The year of living dangerously
This year has been marred by an appalling series of crane accidents and scaffolding collapses. By March, another man had been killed in a crane accident and others seriously injured. High summer saw seven fatalities in two weeks and last month a worker was crushed to death in a lift shaft at Heathrow’s Terminal 5, a project previously applauded for its safety record.
Health and Safety Executive inspections in June and July found that almost a third of refurb sites were seriously endangering lives and that half of all deaths occurred on refurbishment and housing sites. In November, we found out that workers on building sites were more likely to be injured in their jobs than those in any other sector, confirming our worst fears.
Peter Hain, the work and pensions secretary, organised a safety forum in September that led to a package of measures being agreed between government and industry, including a recommendation that all housebuilding workers carry CSCS cards. The HSE has also pledged to conduct a blitz on refurbishment sites early next year. And, thanks to Building’s Safer Skyline campaign, the issue of crane safety has gone right to the top of the agenda.
Roll over Beethoven
In June we were treated to Allies and Morrison’s splendid, reverential £91m refurbishment of the Royal Festival Hall. Actually, it wasn’t so much an updating as a restoration of the building to its original glory, freed from commercial clutter and the auditorium’s god-awful acoustics …
The land that taste forgot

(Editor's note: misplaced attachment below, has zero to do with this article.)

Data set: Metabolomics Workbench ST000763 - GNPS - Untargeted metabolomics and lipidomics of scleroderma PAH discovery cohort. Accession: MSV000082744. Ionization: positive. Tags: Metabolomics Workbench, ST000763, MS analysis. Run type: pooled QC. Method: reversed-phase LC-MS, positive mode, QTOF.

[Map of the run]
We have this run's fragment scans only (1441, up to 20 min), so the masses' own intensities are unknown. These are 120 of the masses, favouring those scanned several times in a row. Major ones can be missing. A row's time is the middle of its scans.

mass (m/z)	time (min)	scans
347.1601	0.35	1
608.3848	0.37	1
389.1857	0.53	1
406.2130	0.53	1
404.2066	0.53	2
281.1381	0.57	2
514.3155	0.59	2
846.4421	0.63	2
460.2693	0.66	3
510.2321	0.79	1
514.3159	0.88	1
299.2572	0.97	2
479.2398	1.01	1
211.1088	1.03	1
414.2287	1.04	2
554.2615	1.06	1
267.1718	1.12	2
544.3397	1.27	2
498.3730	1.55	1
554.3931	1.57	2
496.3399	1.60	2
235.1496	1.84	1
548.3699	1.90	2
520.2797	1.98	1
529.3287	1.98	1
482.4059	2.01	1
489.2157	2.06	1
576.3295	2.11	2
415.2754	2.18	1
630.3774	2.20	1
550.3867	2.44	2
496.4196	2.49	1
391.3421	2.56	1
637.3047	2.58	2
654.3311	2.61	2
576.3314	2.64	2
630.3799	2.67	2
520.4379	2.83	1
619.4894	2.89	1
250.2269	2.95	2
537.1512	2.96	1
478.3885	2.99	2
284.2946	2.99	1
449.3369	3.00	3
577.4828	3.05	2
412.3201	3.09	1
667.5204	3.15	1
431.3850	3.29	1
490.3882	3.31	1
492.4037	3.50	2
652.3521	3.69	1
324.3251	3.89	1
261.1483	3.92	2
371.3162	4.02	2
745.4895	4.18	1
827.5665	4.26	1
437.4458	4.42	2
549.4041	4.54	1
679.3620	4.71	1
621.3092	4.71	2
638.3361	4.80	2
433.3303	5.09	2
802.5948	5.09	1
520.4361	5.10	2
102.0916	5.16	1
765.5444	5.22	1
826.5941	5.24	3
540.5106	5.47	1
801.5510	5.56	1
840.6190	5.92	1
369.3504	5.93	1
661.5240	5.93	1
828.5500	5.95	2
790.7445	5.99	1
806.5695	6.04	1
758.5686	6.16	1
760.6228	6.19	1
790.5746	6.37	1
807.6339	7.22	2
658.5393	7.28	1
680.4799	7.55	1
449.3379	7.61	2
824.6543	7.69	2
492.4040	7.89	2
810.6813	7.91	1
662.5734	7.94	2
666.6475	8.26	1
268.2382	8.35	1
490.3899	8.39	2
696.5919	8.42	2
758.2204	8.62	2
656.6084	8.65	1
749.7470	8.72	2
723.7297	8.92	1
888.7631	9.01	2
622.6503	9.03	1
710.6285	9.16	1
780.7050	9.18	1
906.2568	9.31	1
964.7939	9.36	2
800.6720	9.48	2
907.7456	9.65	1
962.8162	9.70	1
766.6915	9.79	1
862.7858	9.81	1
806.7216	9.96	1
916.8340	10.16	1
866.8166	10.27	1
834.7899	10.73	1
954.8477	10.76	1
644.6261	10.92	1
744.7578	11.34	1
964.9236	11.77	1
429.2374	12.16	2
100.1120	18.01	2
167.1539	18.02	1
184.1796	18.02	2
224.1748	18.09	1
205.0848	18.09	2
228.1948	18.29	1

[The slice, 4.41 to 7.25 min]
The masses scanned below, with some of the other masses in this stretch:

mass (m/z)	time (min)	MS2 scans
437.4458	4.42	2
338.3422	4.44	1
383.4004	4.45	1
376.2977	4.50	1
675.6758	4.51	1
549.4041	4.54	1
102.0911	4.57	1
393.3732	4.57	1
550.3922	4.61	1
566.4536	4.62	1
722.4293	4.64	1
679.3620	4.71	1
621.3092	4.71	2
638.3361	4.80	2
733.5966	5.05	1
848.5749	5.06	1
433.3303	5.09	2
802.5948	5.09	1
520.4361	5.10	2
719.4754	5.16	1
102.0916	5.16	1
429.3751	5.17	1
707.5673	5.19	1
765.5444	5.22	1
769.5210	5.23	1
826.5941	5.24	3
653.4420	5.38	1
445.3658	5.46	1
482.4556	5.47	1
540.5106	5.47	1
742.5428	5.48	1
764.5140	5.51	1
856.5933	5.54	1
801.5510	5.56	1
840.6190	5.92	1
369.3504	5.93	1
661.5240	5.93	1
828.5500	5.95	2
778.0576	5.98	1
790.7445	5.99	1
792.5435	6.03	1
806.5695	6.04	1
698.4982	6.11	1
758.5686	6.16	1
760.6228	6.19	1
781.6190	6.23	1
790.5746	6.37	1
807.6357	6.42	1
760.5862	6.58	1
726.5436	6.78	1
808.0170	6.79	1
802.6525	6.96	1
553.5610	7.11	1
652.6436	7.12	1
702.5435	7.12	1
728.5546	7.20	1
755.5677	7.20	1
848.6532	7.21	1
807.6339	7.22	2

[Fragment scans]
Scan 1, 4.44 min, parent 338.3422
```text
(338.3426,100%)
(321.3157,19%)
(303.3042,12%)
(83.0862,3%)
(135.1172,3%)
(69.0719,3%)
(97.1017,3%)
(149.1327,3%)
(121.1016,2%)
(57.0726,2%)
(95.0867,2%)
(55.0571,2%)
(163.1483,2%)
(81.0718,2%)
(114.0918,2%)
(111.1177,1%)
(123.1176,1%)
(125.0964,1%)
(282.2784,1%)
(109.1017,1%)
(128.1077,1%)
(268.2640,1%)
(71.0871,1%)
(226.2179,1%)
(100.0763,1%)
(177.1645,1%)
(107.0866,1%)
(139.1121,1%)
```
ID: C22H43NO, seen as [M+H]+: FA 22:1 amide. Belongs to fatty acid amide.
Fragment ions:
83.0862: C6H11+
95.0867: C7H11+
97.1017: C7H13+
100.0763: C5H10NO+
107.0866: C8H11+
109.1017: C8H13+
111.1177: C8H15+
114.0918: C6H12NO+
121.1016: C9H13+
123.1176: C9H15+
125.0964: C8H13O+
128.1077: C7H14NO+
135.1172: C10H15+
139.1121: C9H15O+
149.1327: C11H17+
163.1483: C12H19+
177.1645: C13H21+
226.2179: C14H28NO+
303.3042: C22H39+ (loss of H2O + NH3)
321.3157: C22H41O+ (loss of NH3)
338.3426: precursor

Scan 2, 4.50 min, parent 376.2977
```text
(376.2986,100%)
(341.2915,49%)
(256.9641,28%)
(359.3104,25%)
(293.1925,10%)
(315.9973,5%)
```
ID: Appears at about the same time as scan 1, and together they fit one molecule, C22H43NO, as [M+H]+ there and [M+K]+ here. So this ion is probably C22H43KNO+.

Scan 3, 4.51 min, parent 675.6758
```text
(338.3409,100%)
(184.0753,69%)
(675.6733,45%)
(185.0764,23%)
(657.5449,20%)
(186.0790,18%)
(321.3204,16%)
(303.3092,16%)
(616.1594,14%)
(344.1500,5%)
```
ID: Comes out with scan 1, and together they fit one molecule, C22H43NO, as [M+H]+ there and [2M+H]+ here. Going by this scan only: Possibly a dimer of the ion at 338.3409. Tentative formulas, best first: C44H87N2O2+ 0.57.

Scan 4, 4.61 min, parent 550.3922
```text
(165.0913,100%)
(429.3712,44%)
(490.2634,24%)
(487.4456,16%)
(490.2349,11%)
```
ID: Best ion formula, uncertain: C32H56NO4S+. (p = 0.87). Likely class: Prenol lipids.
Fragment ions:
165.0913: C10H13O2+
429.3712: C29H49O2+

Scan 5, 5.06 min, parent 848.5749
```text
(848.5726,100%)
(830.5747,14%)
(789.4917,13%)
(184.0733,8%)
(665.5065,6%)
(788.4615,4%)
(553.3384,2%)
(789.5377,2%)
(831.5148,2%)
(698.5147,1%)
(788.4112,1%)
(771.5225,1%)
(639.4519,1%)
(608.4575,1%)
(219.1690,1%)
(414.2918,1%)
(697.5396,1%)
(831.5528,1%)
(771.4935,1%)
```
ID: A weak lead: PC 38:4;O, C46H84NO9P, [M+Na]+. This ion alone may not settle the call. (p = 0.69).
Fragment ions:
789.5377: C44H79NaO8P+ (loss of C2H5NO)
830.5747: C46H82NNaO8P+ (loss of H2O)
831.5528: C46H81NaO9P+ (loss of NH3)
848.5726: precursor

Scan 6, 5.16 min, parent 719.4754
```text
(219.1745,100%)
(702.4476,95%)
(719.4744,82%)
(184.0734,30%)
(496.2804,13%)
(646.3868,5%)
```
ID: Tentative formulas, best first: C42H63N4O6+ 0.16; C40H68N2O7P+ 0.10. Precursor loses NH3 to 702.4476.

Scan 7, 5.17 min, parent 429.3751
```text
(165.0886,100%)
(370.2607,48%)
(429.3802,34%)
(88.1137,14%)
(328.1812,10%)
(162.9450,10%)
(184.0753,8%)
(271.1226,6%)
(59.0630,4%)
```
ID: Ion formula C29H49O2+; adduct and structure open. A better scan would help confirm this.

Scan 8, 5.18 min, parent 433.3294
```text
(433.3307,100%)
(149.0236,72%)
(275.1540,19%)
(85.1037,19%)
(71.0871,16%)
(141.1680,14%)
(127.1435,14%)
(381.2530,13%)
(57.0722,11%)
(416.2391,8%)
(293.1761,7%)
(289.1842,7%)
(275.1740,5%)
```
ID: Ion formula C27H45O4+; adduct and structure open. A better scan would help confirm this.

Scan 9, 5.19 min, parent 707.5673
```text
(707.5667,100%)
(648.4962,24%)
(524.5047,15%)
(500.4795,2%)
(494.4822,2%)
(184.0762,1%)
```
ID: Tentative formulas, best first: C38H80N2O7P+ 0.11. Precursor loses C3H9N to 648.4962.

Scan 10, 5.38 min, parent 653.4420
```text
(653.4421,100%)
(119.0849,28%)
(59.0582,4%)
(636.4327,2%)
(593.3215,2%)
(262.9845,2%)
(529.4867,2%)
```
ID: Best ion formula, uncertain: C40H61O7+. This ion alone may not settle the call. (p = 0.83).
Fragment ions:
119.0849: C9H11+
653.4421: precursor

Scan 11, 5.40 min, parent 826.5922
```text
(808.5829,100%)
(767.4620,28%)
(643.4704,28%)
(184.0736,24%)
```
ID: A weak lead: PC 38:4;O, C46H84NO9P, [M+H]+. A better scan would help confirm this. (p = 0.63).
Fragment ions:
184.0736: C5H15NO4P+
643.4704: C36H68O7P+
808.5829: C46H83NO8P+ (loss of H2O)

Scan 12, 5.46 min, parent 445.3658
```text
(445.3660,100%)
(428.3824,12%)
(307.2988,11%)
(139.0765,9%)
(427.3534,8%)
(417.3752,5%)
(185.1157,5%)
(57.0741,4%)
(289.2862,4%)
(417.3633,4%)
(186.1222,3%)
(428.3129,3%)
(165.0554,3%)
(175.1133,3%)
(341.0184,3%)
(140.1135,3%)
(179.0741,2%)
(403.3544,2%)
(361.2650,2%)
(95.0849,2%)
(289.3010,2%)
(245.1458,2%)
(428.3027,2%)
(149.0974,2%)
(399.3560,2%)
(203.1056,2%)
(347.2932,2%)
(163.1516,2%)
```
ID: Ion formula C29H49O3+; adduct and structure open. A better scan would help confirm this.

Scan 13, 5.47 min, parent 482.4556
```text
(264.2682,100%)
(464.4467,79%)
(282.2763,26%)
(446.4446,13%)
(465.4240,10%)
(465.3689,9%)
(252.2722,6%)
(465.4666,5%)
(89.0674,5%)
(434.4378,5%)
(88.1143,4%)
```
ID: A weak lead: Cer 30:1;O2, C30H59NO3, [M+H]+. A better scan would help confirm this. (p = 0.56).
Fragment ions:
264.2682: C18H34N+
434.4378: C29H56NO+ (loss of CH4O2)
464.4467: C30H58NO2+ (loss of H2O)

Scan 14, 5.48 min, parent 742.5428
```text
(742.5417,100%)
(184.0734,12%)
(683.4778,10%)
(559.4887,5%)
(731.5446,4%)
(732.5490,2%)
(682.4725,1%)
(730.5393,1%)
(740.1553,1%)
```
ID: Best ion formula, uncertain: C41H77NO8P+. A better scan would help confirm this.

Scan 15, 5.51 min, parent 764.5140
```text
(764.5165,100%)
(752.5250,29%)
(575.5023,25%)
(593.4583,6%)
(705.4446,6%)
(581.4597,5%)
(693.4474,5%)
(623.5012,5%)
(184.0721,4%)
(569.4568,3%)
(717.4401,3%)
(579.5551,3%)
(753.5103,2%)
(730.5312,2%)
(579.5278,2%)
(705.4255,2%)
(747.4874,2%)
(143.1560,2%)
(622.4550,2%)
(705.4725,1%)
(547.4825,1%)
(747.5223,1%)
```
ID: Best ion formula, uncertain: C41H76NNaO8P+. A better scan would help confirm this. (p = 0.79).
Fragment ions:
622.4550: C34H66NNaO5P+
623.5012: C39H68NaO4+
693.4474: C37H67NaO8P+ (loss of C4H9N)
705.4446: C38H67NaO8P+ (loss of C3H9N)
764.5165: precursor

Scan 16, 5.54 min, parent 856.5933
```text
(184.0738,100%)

More egregious designs emerged from the land where anything seems to be possible. That one over there is the seven-star Aperiron hotel designed by Sybarite Architects, which has a two-storey jungle at the top of its 28-storeys and would be accessible only by boat or helicopter. By October, the RIBA announced it was setting up an office there to raise the quality – not before time …
Running on empty … June was the month that all sorts of things suddenly fell into short supply. The price of a standard 6 × 6ft garden fence panel went from £20 to £80 at DIY stores, steel prices had soared 150% in two years and Lafarge began rationing concrete. The reason was global competition for materials … “China’s construction spend will increase by nearly 9% every year up to 2011; the Indian government is a year into a five-year infrastructure programme worth £96bn. Meanwhile, £22bn of foreign investment poured into the former communist states of eastern Europe in 2006, and much of it is going to fuel a building boom.”
The year of the code